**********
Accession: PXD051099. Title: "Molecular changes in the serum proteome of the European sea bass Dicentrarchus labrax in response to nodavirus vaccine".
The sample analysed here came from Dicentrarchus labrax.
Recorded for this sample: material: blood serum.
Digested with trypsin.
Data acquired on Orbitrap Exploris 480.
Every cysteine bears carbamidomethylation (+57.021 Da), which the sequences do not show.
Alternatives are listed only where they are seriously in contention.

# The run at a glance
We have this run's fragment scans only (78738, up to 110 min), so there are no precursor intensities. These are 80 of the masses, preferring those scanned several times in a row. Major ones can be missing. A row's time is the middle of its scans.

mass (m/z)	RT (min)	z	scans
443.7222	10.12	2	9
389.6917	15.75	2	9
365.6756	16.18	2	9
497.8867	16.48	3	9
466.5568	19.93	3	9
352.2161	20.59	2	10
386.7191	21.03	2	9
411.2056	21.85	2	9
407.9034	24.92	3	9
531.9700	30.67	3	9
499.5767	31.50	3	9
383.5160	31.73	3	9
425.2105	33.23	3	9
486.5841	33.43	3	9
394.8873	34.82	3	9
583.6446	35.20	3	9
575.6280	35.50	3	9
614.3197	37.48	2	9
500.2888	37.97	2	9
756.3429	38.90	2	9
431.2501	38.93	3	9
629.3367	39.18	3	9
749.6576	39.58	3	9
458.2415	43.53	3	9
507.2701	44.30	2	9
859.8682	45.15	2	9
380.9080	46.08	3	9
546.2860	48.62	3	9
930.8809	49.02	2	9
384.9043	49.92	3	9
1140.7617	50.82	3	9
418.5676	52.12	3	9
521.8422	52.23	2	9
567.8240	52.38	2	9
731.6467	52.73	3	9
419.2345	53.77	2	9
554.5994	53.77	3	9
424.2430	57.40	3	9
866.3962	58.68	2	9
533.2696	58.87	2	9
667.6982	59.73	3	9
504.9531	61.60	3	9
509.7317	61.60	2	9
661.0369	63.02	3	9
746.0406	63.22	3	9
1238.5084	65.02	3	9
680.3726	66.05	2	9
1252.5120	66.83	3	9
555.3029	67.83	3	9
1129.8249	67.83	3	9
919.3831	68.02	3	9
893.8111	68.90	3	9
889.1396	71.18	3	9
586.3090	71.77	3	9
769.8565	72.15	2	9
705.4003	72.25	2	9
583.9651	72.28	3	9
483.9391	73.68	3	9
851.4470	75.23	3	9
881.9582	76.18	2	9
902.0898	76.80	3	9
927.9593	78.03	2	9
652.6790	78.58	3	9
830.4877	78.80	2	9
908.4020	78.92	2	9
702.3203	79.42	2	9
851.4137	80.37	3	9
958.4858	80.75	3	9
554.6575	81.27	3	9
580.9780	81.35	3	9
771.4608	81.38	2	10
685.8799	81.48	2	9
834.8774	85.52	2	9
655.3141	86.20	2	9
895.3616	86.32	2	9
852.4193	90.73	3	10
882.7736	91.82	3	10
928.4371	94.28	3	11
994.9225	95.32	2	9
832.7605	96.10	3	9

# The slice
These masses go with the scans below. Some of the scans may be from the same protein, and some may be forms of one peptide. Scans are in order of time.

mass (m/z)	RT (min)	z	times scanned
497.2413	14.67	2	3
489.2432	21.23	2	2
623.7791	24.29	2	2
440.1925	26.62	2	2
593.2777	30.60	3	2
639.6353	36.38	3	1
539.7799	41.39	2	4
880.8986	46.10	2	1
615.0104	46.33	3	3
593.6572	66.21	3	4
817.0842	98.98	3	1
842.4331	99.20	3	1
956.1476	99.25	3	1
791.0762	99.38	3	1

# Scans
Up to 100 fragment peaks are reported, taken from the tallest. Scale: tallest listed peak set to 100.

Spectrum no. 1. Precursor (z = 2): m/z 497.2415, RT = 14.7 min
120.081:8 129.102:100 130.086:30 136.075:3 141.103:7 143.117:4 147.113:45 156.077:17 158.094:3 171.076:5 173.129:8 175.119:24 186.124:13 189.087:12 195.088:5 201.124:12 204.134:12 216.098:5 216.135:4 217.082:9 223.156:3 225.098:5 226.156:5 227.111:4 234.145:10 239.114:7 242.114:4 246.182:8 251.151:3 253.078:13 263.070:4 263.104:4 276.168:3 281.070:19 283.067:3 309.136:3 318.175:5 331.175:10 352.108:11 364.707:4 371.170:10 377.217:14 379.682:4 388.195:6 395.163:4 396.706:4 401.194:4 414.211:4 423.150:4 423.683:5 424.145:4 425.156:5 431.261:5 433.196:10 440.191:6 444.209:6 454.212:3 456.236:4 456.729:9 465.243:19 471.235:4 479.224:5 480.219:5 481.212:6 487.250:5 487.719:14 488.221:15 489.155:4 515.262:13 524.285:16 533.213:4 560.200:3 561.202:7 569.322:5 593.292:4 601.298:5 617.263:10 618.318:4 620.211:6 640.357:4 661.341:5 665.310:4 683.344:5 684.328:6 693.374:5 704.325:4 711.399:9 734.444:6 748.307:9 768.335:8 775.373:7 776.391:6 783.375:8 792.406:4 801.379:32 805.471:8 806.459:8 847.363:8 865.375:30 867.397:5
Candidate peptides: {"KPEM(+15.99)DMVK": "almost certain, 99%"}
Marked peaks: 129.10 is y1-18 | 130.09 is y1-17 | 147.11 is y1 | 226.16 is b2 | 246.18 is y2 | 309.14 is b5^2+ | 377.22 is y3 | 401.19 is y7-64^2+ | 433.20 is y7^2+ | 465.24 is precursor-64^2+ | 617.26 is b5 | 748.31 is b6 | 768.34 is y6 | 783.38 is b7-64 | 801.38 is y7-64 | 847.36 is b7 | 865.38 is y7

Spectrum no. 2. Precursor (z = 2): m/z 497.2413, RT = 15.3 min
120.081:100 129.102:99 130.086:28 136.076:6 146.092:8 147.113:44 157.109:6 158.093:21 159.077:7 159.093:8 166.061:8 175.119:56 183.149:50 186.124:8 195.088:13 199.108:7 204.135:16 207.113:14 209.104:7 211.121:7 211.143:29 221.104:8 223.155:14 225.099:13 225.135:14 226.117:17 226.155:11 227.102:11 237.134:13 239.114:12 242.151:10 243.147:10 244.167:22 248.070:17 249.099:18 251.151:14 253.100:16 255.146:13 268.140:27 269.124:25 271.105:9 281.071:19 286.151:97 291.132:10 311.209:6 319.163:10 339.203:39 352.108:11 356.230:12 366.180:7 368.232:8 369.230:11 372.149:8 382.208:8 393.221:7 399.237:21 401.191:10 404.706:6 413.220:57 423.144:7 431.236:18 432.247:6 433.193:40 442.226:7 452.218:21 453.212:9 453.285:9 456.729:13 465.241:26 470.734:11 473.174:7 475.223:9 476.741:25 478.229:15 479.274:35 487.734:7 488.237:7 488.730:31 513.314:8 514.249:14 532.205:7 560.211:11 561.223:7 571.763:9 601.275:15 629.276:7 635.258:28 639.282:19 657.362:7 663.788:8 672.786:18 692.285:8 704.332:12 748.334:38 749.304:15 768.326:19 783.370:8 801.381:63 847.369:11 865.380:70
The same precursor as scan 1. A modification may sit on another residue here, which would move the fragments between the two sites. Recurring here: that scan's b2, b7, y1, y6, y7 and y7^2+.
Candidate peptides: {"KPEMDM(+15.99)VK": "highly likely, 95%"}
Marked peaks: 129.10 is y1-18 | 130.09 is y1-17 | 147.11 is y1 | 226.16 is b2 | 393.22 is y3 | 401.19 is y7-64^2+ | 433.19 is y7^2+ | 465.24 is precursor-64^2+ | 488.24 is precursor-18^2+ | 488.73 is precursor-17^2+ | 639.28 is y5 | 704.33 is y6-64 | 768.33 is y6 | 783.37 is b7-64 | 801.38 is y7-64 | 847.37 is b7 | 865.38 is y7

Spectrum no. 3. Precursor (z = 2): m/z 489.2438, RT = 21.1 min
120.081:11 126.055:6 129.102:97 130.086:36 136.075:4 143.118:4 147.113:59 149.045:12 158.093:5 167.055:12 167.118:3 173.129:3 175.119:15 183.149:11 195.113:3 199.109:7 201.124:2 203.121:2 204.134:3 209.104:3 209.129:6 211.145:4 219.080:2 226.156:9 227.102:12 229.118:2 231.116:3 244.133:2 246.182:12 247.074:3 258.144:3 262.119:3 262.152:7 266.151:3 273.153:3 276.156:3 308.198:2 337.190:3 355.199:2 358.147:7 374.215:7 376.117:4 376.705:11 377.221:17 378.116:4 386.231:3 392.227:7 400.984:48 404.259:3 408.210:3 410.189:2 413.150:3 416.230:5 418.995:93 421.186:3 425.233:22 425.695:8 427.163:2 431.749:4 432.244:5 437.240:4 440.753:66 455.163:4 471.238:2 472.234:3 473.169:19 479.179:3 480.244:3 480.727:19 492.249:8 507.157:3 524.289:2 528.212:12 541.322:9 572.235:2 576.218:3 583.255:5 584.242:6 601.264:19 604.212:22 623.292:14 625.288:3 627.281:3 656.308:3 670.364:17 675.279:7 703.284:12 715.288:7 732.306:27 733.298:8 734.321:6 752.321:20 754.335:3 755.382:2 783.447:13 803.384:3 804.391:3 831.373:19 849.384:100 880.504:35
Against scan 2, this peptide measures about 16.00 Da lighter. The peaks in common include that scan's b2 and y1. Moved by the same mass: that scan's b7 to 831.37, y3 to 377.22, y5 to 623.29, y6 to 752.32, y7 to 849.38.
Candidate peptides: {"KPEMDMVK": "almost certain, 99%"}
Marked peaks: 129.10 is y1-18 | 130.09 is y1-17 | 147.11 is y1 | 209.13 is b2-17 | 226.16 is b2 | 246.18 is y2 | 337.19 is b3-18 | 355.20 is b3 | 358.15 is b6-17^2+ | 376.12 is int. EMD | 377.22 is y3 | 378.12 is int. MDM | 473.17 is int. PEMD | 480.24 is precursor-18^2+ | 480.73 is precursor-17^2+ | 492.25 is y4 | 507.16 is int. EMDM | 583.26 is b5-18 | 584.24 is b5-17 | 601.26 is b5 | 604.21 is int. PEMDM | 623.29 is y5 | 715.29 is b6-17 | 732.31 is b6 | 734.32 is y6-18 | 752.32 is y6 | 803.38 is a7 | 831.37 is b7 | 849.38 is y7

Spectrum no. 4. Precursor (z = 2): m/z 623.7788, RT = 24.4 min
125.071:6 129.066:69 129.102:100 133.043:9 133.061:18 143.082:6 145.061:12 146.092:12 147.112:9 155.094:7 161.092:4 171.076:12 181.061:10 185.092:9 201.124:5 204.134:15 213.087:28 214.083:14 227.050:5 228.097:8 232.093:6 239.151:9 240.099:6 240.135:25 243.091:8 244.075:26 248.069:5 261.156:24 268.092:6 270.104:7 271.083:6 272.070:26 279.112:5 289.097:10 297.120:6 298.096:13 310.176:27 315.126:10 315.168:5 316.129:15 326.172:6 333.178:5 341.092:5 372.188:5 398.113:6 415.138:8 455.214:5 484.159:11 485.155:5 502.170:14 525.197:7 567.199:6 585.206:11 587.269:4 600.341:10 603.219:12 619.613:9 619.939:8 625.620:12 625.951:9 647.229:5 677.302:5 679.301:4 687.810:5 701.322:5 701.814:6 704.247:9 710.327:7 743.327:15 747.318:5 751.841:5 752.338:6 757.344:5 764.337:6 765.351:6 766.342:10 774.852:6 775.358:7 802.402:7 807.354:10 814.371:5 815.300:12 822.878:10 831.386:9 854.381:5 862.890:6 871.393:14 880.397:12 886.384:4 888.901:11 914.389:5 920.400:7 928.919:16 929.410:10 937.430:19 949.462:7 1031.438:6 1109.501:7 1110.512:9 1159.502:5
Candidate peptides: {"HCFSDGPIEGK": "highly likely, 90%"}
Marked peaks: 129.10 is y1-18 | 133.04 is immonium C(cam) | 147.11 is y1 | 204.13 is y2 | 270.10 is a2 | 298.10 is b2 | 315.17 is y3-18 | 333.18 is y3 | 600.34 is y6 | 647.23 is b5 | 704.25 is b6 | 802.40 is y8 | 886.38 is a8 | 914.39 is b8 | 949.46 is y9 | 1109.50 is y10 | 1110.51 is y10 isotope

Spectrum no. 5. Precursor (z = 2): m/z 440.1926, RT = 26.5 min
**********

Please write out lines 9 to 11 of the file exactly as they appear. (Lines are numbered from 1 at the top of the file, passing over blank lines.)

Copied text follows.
We have this run's fragment scans only (78738, up to 110 min), so there are no precursor intensities. These are 80 of the masses, preferring those scanned several times in a row. Major ones can be missing. A row's time is the middle of its scans.

mass (m/z)	RT (min)	z	scans
443.7222	10.12	2	9